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Manuka Honey & Cancer

by
author image Linda Tarr Kent
Linda Tarr Kent is a reporter and editor with more than 20 years experience at Gannett Company Inc., The McClatchy Company, Sound Publishing Inc., Mach Publishing, MomFit The Movement and other companies. Her area of expertise is health and fitness. She is a Bosu fitness and stand-up paddle surfing instructor. Kent holds a bachelor's degree in journalism from Washington State University.
Manuka Honey & Cancer
Manuka honey comes from New Zealand. Photo Credit Shaiith/iStock/Getty Images

Manuka honey is hailed for its antibacterial and healing properties. It also may have anti-cancer properties and be useful for cancer patients who suffer issues with radiation therapy. This honey has the potential, however, to interfere with some cancer treatments. Consult a doctor before using manuka honey for any purpose.

Identification

Manuka honey is collected from beehives around the New Zealand native Manuka bush. It has anti-inflammatory, antimicrobial and anti-cancer properties in laboratory experiments, according to the Memorial Sloan-Kettering Cancer Center in New York, or MSKCC. Also, this honey has numerous flavonoids. Flavonoids have potential anti-cancer effects, according to a November 2002 “Current Medicinal Chemistry” scientific review.

Significance

Manuka honey may help you if you have ulcers or wounds due to radiation therapy, reports Angie Knox of BBC News. It’s also potentially helpful on fungating wounds where cancer breaks through skin, Knox notes in the June 2004 story, “Harnessing Honey’s Healing Power.” Manuka honey promotes wound healing by lowering the pH on wound surfaces and modulating production of inflammatory substances called cytokines, according to MSKCC. It also has antibacterial properties that are attributed to several compounds in the honey, including unique manuka factor, or UMF, a little-understood substance found only in this honey. Manuka honey may help prevent infection in wounds like ulcers, according to a June 2008 “Journal of Wound Care” study. In fact, it is effective in eradicating meticillin-resistant Staphylococcus aureus, or MRSA, in 70 percent of chronic venous ulcers, notes lead study author G. Gethin. That works better than a hydrogel dressing, which eradicates MRSA in16 percent of wounds, Gethin notes.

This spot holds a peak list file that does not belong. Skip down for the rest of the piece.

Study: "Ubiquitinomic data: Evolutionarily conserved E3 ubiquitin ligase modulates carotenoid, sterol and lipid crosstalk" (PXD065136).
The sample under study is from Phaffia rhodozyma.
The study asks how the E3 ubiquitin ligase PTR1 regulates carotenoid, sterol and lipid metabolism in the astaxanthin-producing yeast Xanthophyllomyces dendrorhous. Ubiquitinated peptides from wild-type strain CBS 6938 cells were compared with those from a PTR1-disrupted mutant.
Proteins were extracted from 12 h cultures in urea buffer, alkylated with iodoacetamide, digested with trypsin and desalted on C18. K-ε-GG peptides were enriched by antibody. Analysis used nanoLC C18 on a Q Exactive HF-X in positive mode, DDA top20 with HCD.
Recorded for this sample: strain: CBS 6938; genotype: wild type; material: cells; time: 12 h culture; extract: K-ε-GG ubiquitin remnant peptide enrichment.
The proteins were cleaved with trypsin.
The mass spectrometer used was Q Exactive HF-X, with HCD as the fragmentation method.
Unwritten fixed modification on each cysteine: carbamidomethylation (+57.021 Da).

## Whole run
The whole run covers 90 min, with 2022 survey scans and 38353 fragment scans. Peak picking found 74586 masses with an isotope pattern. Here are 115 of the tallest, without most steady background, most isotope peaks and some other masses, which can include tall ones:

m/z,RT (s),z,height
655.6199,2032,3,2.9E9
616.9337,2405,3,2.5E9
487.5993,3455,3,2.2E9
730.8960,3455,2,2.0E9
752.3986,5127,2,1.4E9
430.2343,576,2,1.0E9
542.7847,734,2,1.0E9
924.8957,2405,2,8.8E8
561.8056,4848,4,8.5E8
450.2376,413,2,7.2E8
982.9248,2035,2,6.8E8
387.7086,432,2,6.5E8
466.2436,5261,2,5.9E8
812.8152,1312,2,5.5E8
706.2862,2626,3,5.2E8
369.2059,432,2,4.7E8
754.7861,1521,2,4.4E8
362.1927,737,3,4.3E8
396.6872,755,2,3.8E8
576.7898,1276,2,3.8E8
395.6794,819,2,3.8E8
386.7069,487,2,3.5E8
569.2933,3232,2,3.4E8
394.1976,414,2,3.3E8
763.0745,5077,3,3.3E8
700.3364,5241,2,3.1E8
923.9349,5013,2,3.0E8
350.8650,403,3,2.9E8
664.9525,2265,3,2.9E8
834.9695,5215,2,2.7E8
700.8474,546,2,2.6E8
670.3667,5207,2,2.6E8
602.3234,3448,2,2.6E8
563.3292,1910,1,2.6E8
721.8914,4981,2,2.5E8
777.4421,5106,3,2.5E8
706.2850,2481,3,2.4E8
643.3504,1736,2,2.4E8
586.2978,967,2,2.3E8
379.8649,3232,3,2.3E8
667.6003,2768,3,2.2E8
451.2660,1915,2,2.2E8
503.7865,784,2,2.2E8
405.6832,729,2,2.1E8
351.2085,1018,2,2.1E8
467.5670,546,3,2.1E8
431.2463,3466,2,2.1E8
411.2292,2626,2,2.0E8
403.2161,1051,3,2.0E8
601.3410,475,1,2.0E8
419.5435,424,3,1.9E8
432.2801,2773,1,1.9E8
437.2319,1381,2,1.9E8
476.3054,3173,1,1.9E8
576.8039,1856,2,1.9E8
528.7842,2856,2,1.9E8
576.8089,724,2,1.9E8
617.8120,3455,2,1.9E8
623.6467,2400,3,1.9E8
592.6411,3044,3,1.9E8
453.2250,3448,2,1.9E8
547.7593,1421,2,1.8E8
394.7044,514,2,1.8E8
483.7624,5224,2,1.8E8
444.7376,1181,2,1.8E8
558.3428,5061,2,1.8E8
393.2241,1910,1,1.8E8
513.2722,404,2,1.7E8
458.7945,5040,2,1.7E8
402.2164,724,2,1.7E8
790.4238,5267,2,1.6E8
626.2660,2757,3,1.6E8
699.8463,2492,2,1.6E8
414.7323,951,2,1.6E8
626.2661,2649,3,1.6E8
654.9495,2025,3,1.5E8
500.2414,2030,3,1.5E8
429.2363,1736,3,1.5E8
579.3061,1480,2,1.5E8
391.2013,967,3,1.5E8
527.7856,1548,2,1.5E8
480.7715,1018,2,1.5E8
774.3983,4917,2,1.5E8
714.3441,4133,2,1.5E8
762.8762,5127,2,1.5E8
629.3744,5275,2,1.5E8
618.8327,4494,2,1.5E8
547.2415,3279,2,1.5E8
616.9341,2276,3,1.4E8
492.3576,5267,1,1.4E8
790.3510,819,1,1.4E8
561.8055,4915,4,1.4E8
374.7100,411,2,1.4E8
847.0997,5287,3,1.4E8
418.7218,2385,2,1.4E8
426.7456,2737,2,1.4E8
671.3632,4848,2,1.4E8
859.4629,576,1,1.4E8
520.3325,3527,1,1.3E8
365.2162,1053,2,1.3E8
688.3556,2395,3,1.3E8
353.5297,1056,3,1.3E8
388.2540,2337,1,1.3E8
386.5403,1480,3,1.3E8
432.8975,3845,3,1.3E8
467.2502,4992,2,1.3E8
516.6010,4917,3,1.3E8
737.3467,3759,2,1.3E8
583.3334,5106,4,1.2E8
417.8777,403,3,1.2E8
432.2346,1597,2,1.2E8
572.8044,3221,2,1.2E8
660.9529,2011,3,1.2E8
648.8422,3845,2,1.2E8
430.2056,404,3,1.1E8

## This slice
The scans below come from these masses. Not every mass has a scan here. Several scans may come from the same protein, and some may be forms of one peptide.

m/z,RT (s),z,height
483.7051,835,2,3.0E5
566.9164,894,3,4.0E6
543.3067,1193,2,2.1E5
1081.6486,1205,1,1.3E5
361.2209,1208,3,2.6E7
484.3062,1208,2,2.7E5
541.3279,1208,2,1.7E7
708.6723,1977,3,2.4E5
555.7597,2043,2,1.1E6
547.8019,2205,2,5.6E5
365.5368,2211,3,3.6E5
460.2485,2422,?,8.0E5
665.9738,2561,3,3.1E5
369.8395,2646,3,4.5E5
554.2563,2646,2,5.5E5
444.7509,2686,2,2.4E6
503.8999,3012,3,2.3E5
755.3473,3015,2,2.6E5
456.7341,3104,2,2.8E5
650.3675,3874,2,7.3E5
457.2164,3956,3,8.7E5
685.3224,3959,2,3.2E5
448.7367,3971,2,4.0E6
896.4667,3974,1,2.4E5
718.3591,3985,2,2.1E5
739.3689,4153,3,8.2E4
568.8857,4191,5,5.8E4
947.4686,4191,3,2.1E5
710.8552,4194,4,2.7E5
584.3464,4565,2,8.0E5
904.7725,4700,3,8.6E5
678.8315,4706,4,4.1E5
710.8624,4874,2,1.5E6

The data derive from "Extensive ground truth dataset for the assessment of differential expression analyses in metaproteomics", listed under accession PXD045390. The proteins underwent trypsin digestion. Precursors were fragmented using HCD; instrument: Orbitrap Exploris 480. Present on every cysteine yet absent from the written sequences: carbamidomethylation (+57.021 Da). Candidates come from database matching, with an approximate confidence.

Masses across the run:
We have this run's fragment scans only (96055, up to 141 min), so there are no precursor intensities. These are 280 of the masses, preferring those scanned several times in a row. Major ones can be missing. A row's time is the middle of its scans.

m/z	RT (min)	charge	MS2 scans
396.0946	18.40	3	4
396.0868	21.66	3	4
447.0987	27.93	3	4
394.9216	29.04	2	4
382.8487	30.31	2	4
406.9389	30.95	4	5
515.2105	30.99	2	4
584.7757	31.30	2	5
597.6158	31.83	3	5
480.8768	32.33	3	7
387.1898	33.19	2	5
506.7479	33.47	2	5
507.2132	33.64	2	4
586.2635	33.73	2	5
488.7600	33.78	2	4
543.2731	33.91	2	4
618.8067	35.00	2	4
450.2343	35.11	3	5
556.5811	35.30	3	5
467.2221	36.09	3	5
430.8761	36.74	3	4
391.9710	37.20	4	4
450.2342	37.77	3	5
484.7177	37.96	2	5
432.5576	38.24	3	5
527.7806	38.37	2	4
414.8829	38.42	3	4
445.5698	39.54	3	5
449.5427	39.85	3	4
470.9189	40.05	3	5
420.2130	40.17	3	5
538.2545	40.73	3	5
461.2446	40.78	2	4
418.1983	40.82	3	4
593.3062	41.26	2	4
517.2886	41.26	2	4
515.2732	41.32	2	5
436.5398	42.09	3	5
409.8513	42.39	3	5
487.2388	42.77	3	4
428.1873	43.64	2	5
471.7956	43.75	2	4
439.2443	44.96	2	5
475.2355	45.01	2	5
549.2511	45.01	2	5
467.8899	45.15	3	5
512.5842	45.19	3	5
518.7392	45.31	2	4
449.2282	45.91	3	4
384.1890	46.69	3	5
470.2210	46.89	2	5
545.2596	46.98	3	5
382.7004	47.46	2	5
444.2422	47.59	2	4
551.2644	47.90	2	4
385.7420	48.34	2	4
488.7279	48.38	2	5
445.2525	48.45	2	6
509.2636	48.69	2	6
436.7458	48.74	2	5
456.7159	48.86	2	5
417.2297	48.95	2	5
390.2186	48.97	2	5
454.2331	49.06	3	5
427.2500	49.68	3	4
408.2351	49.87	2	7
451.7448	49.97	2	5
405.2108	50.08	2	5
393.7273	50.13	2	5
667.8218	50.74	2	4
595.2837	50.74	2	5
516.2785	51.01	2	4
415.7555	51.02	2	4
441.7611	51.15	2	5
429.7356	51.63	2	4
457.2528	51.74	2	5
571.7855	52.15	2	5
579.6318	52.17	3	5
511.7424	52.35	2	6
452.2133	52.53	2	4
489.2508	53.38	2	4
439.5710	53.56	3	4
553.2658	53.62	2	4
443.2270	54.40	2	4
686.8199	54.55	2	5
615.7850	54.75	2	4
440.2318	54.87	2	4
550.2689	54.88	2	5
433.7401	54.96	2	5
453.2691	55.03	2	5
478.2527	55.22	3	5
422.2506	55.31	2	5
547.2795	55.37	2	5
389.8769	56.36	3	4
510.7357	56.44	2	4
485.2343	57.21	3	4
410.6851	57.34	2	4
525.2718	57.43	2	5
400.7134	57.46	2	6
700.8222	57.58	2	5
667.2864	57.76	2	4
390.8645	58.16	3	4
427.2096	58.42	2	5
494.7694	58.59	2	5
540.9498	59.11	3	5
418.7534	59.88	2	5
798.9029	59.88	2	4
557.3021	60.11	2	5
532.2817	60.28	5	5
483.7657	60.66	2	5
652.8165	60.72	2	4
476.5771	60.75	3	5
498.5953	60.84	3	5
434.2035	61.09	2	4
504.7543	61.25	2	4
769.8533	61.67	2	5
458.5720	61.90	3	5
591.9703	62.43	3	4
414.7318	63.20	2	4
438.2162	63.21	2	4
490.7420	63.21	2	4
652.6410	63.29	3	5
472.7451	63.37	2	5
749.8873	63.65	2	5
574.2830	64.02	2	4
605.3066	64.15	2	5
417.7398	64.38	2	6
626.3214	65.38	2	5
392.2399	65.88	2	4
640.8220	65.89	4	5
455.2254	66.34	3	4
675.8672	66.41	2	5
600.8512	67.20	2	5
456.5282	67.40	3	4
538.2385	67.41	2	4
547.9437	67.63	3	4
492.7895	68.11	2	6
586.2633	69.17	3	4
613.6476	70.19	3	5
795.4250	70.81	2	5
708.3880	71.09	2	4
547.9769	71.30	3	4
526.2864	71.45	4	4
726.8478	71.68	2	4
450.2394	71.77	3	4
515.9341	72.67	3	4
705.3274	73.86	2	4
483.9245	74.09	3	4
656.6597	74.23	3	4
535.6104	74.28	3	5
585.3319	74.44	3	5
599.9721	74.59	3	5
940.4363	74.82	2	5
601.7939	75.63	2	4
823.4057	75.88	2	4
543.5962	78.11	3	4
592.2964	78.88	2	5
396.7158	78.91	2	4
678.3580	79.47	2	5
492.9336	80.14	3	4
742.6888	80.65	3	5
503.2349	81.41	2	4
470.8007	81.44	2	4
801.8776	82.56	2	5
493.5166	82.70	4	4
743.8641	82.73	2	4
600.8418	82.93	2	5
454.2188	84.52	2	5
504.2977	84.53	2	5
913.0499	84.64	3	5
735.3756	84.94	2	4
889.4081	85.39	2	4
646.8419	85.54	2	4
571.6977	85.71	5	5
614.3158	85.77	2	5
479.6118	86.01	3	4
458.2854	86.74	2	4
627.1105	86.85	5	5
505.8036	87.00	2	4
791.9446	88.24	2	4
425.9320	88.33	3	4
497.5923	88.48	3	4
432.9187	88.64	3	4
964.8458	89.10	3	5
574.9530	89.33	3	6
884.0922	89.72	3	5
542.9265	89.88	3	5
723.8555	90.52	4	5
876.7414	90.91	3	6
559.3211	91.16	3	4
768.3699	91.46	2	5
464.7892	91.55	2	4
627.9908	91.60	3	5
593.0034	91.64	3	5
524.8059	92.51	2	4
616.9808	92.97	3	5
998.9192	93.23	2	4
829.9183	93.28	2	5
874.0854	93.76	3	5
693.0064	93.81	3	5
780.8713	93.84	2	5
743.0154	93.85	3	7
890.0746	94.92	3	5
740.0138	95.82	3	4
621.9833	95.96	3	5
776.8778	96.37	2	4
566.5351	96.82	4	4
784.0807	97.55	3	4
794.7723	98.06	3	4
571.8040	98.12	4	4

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Expert Insight

While you’ll find Manuka honey promoted to cancer patients, MSKCC points out that it’s unclear whether the honey actually has any anti-cancer effects in people. Its ability to help with some cancer-related problems, like oral mucositis following radiation therapy, also is not well studied, although there is an ongoing clinical trial on this possible benefit as of July 2011, reports MSKCC. Oral mucositis is inflammation and ulceration that occurs in your mouth.

Considerations

Manuka honey has a theoretical risk of interfering with some chemotherapeutic agents. This risk is due to the honey’s antioxidant effects, according to MSKCC. The sugar in this honey also may increase your blood glucose levels, a concern if you are diabetic. Avoid Manuka honey if you are allergic to other types of honey.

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References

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